When the army saves the government

The IDF has a history of saving the day for befuddled politicians.

July 19, 2006 22:00
4 minute read.
When the army saves the government

IDF tanks gaza 298.88. (photo credit: AP [file])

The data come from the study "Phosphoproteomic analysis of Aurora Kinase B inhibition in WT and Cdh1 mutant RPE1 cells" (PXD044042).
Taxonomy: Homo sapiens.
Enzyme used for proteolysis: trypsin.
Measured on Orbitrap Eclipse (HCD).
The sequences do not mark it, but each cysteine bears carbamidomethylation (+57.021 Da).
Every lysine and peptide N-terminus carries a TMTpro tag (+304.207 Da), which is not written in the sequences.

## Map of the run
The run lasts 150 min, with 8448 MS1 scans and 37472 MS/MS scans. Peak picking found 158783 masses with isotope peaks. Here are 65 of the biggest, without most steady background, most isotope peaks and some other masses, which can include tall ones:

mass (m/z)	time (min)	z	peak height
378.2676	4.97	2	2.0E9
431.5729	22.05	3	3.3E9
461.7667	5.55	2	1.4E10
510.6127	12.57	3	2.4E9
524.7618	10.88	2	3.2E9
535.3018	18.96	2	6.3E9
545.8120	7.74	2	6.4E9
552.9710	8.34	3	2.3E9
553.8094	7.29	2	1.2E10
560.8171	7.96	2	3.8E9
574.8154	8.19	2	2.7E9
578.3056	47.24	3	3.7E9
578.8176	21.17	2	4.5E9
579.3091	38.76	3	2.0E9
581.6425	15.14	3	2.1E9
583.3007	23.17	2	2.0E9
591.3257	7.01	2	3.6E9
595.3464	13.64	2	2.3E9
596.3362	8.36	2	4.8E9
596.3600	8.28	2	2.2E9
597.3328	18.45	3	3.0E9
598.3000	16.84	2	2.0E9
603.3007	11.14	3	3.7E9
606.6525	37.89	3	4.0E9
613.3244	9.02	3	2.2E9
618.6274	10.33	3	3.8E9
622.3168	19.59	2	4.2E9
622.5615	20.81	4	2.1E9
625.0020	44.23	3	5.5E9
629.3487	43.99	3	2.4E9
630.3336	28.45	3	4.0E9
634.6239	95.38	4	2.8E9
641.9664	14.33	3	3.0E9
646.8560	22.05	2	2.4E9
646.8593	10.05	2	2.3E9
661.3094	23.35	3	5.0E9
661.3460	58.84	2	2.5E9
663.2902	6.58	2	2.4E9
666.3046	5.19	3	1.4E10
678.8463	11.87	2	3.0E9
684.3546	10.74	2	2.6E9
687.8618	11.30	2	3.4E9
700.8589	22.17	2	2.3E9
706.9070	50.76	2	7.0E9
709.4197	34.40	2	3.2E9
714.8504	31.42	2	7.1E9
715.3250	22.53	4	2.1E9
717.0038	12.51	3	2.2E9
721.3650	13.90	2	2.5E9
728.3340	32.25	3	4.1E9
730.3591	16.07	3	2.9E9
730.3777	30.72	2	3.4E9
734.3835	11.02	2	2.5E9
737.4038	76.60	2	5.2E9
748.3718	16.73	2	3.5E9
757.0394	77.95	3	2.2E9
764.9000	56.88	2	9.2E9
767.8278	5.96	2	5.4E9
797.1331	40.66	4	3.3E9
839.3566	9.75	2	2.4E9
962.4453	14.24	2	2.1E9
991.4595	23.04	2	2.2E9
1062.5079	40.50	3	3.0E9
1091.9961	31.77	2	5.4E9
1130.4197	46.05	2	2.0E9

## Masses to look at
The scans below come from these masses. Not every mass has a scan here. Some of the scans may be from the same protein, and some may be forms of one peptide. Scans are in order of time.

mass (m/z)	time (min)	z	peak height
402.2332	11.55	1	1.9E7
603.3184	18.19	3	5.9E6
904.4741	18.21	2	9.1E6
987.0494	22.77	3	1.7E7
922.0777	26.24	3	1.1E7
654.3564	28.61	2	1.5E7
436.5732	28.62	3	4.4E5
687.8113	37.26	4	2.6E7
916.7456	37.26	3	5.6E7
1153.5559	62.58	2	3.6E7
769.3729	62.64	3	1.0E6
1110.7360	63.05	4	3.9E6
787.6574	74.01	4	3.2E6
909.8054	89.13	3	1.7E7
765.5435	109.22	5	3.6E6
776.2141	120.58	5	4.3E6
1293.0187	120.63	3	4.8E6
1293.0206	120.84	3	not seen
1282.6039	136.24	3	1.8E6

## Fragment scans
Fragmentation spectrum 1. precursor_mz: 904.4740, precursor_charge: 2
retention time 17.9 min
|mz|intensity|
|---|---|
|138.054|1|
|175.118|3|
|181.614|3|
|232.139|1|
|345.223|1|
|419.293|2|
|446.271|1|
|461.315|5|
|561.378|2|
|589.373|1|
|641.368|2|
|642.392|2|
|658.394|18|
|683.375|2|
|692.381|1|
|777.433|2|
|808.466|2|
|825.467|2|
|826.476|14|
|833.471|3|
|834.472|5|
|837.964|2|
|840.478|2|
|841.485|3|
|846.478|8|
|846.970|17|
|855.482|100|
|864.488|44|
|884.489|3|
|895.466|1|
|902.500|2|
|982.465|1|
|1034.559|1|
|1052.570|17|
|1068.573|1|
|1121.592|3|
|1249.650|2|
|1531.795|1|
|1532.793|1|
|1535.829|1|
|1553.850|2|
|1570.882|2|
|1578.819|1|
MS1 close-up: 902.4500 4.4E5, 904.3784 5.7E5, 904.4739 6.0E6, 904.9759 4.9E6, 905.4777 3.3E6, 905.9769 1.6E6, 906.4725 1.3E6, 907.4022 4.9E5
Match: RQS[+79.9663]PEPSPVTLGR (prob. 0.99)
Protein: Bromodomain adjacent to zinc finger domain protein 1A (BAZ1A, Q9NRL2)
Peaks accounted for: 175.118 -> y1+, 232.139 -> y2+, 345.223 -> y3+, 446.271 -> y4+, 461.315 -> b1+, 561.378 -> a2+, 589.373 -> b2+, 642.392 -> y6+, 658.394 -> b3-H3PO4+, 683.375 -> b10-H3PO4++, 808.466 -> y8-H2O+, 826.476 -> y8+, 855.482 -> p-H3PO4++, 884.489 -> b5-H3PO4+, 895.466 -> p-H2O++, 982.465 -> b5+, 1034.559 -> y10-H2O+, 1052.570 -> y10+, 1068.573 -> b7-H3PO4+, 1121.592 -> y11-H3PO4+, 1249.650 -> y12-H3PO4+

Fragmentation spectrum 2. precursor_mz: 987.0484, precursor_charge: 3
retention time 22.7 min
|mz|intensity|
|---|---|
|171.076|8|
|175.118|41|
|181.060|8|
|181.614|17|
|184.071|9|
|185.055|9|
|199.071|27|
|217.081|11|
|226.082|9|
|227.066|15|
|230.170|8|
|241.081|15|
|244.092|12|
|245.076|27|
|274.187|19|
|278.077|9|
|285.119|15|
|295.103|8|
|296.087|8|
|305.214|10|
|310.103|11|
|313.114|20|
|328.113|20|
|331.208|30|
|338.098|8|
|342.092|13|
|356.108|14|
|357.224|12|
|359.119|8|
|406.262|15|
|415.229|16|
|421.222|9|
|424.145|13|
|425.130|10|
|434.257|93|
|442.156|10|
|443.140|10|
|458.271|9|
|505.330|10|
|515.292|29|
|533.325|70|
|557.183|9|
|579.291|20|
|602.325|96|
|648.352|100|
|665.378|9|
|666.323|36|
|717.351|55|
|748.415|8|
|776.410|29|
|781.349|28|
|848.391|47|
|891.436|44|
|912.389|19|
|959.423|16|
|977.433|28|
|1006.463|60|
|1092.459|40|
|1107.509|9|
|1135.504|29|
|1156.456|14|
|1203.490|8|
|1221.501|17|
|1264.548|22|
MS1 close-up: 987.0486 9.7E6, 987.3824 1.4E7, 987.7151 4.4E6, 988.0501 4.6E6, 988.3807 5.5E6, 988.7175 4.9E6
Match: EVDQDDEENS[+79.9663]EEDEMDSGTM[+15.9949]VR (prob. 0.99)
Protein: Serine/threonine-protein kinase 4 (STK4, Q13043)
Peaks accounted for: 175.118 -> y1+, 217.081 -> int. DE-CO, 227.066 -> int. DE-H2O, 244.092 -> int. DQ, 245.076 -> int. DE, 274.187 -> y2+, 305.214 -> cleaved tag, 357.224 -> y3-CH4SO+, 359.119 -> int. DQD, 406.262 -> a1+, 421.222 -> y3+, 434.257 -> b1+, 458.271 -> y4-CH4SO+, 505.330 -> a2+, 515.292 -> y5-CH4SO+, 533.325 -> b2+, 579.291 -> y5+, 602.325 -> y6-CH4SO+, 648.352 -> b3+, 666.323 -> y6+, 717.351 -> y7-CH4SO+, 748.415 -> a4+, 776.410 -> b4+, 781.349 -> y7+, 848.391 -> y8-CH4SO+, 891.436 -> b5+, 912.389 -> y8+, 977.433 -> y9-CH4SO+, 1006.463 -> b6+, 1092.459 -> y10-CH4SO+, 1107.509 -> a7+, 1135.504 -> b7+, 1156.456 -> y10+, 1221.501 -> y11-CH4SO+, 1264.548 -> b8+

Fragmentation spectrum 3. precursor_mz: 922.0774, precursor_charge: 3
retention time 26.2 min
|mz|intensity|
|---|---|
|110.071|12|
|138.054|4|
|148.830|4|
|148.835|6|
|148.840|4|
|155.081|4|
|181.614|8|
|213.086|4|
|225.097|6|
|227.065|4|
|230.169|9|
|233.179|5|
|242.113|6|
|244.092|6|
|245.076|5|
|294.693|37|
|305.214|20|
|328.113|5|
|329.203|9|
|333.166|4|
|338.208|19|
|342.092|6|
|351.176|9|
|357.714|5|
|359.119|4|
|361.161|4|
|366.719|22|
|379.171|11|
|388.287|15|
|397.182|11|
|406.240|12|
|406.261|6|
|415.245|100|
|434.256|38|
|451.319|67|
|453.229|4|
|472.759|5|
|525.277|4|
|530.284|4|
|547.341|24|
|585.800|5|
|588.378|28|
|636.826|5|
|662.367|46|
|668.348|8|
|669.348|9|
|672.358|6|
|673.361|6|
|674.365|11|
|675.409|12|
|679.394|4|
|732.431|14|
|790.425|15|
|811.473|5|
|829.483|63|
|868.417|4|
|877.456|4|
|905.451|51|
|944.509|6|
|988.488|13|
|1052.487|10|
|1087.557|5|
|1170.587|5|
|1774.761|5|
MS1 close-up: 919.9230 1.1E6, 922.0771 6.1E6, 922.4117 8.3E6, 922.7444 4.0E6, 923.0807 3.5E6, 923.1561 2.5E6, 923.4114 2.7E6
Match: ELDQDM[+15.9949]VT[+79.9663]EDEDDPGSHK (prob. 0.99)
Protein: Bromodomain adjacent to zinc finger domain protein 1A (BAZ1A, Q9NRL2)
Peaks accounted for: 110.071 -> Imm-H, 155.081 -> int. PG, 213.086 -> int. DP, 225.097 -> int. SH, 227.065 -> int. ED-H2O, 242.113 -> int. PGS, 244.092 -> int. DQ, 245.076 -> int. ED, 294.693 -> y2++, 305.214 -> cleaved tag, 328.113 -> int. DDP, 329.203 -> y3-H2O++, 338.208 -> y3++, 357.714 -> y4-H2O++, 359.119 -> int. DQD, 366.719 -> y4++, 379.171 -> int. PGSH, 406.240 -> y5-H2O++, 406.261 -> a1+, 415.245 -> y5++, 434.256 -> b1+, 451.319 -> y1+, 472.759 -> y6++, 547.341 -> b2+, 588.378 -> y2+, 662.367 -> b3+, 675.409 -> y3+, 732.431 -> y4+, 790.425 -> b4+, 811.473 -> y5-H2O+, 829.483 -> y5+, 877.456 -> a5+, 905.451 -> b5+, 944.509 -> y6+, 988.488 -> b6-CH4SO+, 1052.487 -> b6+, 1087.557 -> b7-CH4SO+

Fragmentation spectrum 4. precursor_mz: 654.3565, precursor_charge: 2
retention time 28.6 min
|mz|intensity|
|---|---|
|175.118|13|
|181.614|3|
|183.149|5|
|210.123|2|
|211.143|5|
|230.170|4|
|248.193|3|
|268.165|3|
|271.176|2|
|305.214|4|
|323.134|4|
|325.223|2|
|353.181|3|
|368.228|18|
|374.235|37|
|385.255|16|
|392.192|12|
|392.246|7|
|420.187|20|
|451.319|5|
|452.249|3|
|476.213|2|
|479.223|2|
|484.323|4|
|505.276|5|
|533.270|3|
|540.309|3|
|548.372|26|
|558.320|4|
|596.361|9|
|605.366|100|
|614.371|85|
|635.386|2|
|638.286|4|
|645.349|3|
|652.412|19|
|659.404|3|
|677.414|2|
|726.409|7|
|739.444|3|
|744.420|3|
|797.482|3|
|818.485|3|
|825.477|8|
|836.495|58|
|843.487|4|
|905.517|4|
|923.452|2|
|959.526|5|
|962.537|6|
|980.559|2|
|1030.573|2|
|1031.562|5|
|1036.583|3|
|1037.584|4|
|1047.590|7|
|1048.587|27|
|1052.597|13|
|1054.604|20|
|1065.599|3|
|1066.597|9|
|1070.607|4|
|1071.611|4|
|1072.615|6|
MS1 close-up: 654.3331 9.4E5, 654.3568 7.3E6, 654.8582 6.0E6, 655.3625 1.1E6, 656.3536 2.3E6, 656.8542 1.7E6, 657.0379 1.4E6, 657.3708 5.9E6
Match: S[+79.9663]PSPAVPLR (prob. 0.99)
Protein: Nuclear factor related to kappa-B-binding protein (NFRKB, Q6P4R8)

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Fortunately for Israel, its army is strong enough to save its citizens from their illusions, and sometimes from the mistakes of its leaders. And fortunately, its air force kept its attack files of Hizbullah targets in Lebanon updated, which is what made it possible to launch an aerial offensive immediately after the government woke up in horror from its sweet dreams of a misguided realignment to the painfully successful ambush of Israeli soldiers carried out by Hizbullah. In the summer of 1967, Israeli politicians were preoccupied with the economic recession and social-welfare problems, and with illusionary peace plans - in the "spirit of Tashkent" - being woven by the Kremlin. Suddenly, a war was forced on Israel when Egyptian and Syrian armies concentrated their forces on Israel's borders. Who saved the hide of Israel's politicians? They were frightened and surprised by events but adopted a pose of being in the driver's seat. Fortunately, the IDF did what had to be done. Since then, history has been rewritten until it bears hardly any resemblance to what actually happened. But one fundamental fact cannot be changed even now, almost 40 years later - that the IDF's soldiers and commanders are the ones that gave Israel one of its most brilliant victories ever, in a war that was forced upon it in surprise. IN THE Yom Kippur War in 1973 too, the fighters and officers of the IDF fought and saved the country from the diplomatic and security blindness of its government, and even its General Staff. For in 1973, Israel's top leadership was engrossed in celebrating our 25th anniversary and preparing for upcoming Knesset elections when the Egyptians suddenly crossed the Suez Canal and the Syrians began to pour down the Golan Heights, taking the nation by complete surprise. IN RECENT months too, especially on the eve of the election, illusions and promises were scattered about. Some of those politicians sowing illusions actually believed their own fantasies. The election slogans regarding a "social-welfare horizon," and "we don't need any more generals and admirals" and "cut back the defense budget," along with all that bravado about "drawing permanent borders" and "turning Israel - by 2010 - into a country that is fun to live in" are all still reverberating in our ears. There is nothing wrong with politicians spreading positive visions of hope and prosperity. Except that it was all paid for in the coin of denial of reality. It is exactly that reality that has just blown up in the faces of the amazed Israeli public - first in the Gaza Strip and the second time in the north or the country. THE CURRENT government is still new. It has not even had time to learn how to manage a conflict on one front, let alone on two or three fronts at the same time. Only the IDF General Staff knows what to do - and all the government can do to save the state from Hizbullah's choke hold is to rubber-stamp the proposals presented by the army. Don't try to sell me any tall stories about how the blow that the IDF took from Hizbullah in the morning was enough for it to come up in the evening with a detailed and first-rate plan to attack the terror organization in Lebanon from the air. The target files have been ready for years, since the days when Dan Halutz was commander of the air force, or perhaps before, up until the plans were meticulously prepared and carried out by the current air force commander, General Eliezer Shkedi. The thousands of aerial sorties that we have been seeing in Lebanon in the past week are testimony that the fine soldiers that Israel has recruited into its air force and the billions of dollars invested in it are delivering the goods. Like in 1967, and once again in 2006, the air force has bailed out a confused government. When the current confrontation in Lebanon is over, the government will once again go back to debating the defense budget. True, Halutz needs to streamline the army just as he streamlined the air force. He must compel the entire army to undergo the same revolution. However, the process that was forced upon the army due to budgetary constraints - to close down flight squadrons and shut down entire divisions, a reflection of lack of respect for the importance of the armored and mechanized forces - must be reversed. The IDF has been undermined as a result of these budget cuts. Dangers of an aerial and land war are only increasing. At the same time, we have no way of knowing what further illusions Israeli politicians will harbor and what other mistakes they will make. The surprise war in the north reinforces the long-standing thesis that Israel needs a strong army to permit its politicians the luxury of making egregious mistakes.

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